Dealing with credit card debt after being laid off
Will a debt consolidation program help? Maybe not
To Her Credit
Sally Herigstad is a certified public accountant and the author of "Help! I Can't Pay My Bills: Surviving a Financial Crisis" (St. Martin's Press, 2006). She writes "To Her Credit," a weekly reader Q&A column about issues involving women, credit and debt, for CreditCards.com, and also writes regularly for MSN Money, Interest.com and Bankrate.com, and has guested on Martha Steward Radio and other programs. See her website SallyHerigstad.com
for more personal finance tips and free budgeting worksheets.
Ask Sally a question
, or read her previous answers in the To Her Credit archive
Dear To Her Credit,
I am a single mom and was just unexpectedly laid off from my
job. I have a lot of credit card debt and am afraid I soon won't be able to pay even the
minimum amount. I don't want to ruin my credit for fear of not being hired someplace
else. I also have a son in college, so most of my unemployment benefits will go
to his tuition.
I have seen a lot of credit consolidation company
advertisements, but I have also heard a lot of them charge a fee and then do
not follow through with making payments to the creditors. Could you tell me
what my options are? Thank you. -- Beth
Don't make any drastic decisions just yet.
One problem with turning to credit consolidation the moment
you get laid off is that yes, it will hurt your credit. That's if they do their
job -- some "consolidation" companies, as you have heard, take the
fee and do nothing.
The biggest problem with credit consolidation is that it
doesn't solve your problems. It only takes a whack at one of the symptoms --
credit card debt. You need to look at your bigger financial picture.
Tracy Piercy, certified financial planner professional, founder
and CEO of MoneyMinding.com, advises you, "Stop. Don't panic. Breathe."
Piercy recommends that you make a list of your monetary
assets first. This includes cash on hand, retirement savings and even available
credit. Then make a list of how much money you need and when on a weekly basis.
Resist the urge to create a big lump-sum amount of money you
need. Piercy says, "That is a recipe for complete despair and certainly
not helpful for making decisions about small steps."
Instead, create something accountants call a "cash flow
forecast" to show how much money you will receive each week and how much
money you will need to spend each week with a surplus or deficit. Go to your
state's employment division website and determine how much you will receive in
benefits. With this information, you'll know exactly how much money you need
Armed with this information, you can start finding ways to
make up the difference. Don't expect to fix it with one solution. You'll
probably need to use at least a few of these options:
- Your son may be able to find a work study program, if he's
not in one already. A person can only study so many hours in a day and every
hour he works will help.
- Ask the college about payment plans, hardship rules and
so on. The school's financial department can have a wealth of information you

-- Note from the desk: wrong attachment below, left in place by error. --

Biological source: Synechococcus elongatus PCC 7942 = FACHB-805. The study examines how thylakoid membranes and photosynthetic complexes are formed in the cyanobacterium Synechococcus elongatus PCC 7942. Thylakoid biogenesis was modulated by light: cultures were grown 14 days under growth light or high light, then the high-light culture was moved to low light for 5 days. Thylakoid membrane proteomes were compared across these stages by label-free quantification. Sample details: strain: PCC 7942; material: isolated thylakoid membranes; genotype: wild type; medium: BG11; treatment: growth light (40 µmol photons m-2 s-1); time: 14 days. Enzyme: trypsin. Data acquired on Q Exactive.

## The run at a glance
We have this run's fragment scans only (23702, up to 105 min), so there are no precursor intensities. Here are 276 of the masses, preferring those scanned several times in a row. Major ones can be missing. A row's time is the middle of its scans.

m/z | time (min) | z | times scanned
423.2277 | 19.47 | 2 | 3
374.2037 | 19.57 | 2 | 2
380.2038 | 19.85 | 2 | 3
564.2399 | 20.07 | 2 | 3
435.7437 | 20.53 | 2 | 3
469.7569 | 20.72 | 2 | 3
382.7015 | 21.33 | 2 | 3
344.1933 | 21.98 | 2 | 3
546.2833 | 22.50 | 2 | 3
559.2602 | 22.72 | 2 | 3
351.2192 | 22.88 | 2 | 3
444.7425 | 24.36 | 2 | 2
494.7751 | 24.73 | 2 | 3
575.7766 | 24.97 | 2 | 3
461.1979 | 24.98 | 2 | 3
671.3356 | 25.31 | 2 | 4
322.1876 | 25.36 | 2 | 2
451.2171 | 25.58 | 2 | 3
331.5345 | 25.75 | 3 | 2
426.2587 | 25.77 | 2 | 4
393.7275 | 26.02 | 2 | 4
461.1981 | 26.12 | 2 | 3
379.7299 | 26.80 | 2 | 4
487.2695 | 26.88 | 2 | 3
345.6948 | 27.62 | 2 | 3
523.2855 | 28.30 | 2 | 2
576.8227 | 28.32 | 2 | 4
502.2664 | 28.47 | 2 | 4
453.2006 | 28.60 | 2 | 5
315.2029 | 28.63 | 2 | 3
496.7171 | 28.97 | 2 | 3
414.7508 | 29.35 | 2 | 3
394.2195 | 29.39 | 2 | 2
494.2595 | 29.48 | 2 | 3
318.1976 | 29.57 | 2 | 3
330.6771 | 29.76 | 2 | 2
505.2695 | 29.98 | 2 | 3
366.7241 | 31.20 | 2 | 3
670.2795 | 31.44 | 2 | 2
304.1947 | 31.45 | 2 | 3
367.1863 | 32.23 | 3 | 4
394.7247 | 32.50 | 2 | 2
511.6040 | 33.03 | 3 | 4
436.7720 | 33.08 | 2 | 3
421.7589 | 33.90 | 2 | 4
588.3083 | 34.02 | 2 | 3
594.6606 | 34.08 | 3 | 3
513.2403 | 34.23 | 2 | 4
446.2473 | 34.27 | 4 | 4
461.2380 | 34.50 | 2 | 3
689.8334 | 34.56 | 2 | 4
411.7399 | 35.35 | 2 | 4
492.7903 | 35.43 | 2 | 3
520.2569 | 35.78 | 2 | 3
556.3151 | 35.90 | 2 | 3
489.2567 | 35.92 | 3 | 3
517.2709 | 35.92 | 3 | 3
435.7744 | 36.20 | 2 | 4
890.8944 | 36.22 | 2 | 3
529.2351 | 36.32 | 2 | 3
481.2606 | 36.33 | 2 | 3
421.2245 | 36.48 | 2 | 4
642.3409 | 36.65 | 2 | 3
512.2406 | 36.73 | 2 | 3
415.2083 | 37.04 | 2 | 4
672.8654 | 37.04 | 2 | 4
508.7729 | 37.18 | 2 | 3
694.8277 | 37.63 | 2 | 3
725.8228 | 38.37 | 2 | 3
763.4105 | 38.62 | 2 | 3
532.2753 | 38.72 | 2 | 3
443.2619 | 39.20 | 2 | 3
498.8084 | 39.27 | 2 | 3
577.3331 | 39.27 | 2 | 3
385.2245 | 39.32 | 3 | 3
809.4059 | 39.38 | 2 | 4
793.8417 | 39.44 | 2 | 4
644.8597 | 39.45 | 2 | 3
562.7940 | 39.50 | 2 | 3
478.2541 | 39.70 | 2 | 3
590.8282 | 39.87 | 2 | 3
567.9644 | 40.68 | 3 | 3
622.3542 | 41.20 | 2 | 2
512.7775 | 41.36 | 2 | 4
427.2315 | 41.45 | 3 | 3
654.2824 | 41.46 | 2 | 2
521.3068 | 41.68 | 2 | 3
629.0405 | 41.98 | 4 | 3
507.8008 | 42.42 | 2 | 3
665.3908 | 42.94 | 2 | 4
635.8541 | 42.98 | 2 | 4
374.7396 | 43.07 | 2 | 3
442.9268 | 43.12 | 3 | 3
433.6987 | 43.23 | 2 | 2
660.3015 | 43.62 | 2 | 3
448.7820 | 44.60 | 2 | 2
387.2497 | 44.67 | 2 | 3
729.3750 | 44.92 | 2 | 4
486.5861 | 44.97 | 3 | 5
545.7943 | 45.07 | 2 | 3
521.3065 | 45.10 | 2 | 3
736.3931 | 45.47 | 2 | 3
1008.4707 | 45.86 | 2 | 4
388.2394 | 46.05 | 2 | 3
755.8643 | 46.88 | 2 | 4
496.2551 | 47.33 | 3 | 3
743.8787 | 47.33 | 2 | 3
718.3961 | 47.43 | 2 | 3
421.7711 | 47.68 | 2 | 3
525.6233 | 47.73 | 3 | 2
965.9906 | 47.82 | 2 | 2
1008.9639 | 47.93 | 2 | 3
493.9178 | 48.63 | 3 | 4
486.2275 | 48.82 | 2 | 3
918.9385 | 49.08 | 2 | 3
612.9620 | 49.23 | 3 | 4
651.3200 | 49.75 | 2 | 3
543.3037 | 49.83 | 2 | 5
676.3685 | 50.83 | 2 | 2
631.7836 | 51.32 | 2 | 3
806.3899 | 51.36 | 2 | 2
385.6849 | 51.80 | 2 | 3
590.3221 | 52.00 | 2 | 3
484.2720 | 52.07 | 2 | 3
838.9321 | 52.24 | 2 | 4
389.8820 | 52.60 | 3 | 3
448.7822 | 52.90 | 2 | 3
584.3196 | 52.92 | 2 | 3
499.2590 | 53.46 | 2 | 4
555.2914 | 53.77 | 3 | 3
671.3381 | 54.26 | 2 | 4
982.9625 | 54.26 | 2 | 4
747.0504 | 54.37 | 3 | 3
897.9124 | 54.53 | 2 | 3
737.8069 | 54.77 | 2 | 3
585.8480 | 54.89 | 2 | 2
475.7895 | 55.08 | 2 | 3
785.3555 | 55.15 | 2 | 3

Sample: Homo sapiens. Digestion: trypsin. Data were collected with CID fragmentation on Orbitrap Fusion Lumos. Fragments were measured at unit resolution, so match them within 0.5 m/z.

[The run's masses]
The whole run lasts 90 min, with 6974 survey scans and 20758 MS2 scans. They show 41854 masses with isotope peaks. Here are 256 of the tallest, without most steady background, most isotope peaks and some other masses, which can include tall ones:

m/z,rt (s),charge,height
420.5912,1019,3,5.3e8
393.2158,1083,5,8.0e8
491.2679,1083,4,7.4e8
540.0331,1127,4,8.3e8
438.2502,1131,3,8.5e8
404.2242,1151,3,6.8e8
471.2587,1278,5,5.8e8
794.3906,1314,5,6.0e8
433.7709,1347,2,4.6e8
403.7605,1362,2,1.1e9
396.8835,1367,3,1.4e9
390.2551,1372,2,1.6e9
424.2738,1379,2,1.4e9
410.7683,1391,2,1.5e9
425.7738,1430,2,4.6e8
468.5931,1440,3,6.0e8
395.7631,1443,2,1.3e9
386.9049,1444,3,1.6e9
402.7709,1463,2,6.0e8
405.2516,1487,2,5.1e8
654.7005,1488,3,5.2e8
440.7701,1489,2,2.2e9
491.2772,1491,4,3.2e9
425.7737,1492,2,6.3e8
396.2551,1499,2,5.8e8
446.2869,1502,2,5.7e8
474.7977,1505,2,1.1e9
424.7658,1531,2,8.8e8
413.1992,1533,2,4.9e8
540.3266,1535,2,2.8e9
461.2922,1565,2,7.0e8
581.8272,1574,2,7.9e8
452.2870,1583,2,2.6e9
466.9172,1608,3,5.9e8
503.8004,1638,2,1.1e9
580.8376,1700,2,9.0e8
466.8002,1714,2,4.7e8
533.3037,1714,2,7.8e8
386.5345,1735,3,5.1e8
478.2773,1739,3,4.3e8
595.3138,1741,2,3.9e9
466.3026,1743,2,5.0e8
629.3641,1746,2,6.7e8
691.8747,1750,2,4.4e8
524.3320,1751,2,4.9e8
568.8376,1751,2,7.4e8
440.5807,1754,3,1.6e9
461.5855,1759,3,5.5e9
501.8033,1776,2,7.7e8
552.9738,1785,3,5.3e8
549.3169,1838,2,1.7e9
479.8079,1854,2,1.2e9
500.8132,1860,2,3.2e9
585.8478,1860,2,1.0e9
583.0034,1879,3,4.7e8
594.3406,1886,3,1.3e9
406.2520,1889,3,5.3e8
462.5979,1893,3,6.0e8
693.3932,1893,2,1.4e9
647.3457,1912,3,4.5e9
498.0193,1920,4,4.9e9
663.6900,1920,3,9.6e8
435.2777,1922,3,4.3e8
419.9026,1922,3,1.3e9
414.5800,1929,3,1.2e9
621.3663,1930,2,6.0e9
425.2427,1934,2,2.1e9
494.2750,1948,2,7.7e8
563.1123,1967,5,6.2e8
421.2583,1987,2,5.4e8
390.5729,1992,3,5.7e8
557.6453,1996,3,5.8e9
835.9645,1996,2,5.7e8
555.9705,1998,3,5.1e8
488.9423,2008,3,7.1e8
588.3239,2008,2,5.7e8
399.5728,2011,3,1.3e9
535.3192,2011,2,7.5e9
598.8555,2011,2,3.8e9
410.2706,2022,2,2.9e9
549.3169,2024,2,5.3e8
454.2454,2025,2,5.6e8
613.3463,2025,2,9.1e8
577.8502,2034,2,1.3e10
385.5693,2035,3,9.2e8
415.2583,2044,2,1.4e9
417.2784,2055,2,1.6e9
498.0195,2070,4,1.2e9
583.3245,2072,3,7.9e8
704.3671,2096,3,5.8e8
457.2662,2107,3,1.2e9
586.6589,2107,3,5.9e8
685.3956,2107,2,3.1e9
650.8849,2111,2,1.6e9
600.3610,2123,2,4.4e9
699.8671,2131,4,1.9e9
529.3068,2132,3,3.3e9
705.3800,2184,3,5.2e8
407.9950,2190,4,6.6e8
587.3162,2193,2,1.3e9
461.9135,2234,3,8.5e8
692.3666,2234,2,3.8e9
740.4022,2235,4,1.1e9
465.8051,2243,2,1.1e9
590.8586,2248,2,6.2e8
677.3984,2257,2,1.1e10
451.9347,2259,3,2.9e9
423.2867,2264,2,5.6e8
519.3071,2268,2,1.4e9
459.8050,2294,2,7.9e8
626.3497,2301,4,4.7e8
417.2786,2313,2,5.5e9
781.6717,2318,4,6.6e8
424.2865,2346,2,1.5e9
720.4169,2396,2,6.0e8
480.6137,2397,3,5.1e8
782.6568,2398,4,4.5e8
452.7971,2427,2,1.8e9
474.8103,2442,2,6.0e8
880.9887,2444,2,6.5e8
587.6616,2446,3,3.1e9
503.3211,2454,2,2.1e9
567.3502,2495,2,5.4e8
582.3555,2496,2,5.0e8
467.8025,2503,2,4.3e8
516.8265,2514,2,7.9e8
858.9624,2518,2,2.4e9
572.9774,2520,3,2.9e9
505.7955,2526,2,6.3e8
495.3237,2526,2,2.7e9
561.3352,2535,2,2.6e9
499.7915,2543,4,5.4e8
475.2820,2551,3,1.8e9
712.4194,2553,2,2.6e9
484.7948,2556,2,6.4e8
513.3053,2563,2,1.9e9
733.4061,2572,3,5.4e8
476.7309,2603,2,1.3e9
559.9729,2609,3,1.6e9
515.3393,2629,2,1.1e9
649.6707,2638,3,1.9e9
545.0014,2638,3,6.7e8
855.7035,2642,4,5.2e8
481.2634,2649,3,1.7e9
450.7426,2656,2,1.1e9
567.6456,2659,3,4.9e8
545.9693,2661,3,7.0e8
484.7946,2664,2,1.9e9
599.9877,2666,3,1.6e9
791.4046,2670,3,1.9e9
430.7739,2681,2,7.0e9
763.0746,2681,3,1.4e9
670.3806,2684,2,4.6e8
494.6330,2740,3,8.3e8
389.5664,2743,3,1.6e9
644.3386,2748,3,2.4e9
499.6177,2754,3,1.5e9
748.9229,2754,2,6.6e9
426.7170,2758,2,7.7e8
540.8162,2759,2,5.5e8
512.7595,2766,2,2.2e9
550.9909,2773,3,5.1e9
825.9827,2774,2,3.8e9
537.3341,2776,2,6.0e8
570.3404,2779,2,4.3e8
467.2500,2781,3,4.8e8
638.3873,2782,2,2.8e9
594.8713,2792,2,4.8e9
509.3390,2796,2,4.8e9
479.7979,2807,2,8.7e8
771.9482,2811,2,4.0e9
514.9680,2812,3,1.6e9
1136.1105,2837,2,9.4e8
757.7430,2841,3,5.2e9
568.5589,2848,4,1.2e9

wouldn't otherwise know about.
- If feasible, ask your son's father or even his
grandparents for help.
- Sell something, either to raise cash or to get out from
- Concentrate on finding a job or self-employment income.
Even in a bad economy, some people are finding work. It may as well be you.
- Deal with debt. Piercy says, "See if there are any
items that can be put on hold or renegotiated in the short term."
Consolidation is only one of many strategies for debt. "I'm not sure I
would put it first though, nor would I immediately jump to a credit settlement
until all the other options have been evaluated!" she says. Other ways to
deal with debt during unemployment include asking your bank for a hardship plan
or negotiating the debt down on your own.
- Consider drastic measures only after determining they are
necessary. Drastic measures include moving in with relatives or renting out a
room, expanding your job search geographically, selling all vehicles or taking
a personal loan from your parents.
Piercy knows about financial crisis not only as a professional
who has helped many people, but from first-hand, recent experience. She says,
"The immediate panic and subsequent paralysis, depression, disappointment,
despair and other equally negative emotions will tempt her to want to do
anything to make the 'pain' go away.
It's OK to feel this way. It is
normal and it is common."
You shouldn't feel all alone with this burden. Talk about it
with your friends and family. That's why
it's so important that you stop and breathe before you jump into anything. Piercy
finds many people don't want to run the numbers because they think they already
know what they are. She says, "It must be in writing, and it must not be
lumped into a couple big numbers." You'll get through this by breaking the
problem into smaller time frames and smaller amounts of money, and then solving
any shortfalls -- one manageable chunk at a time.
See related: 9 things you must know about debt consolidation, Laid off: which bills HAVE to be paid?, Card issuers don't make hardship programs easy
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Published: December 7, 2012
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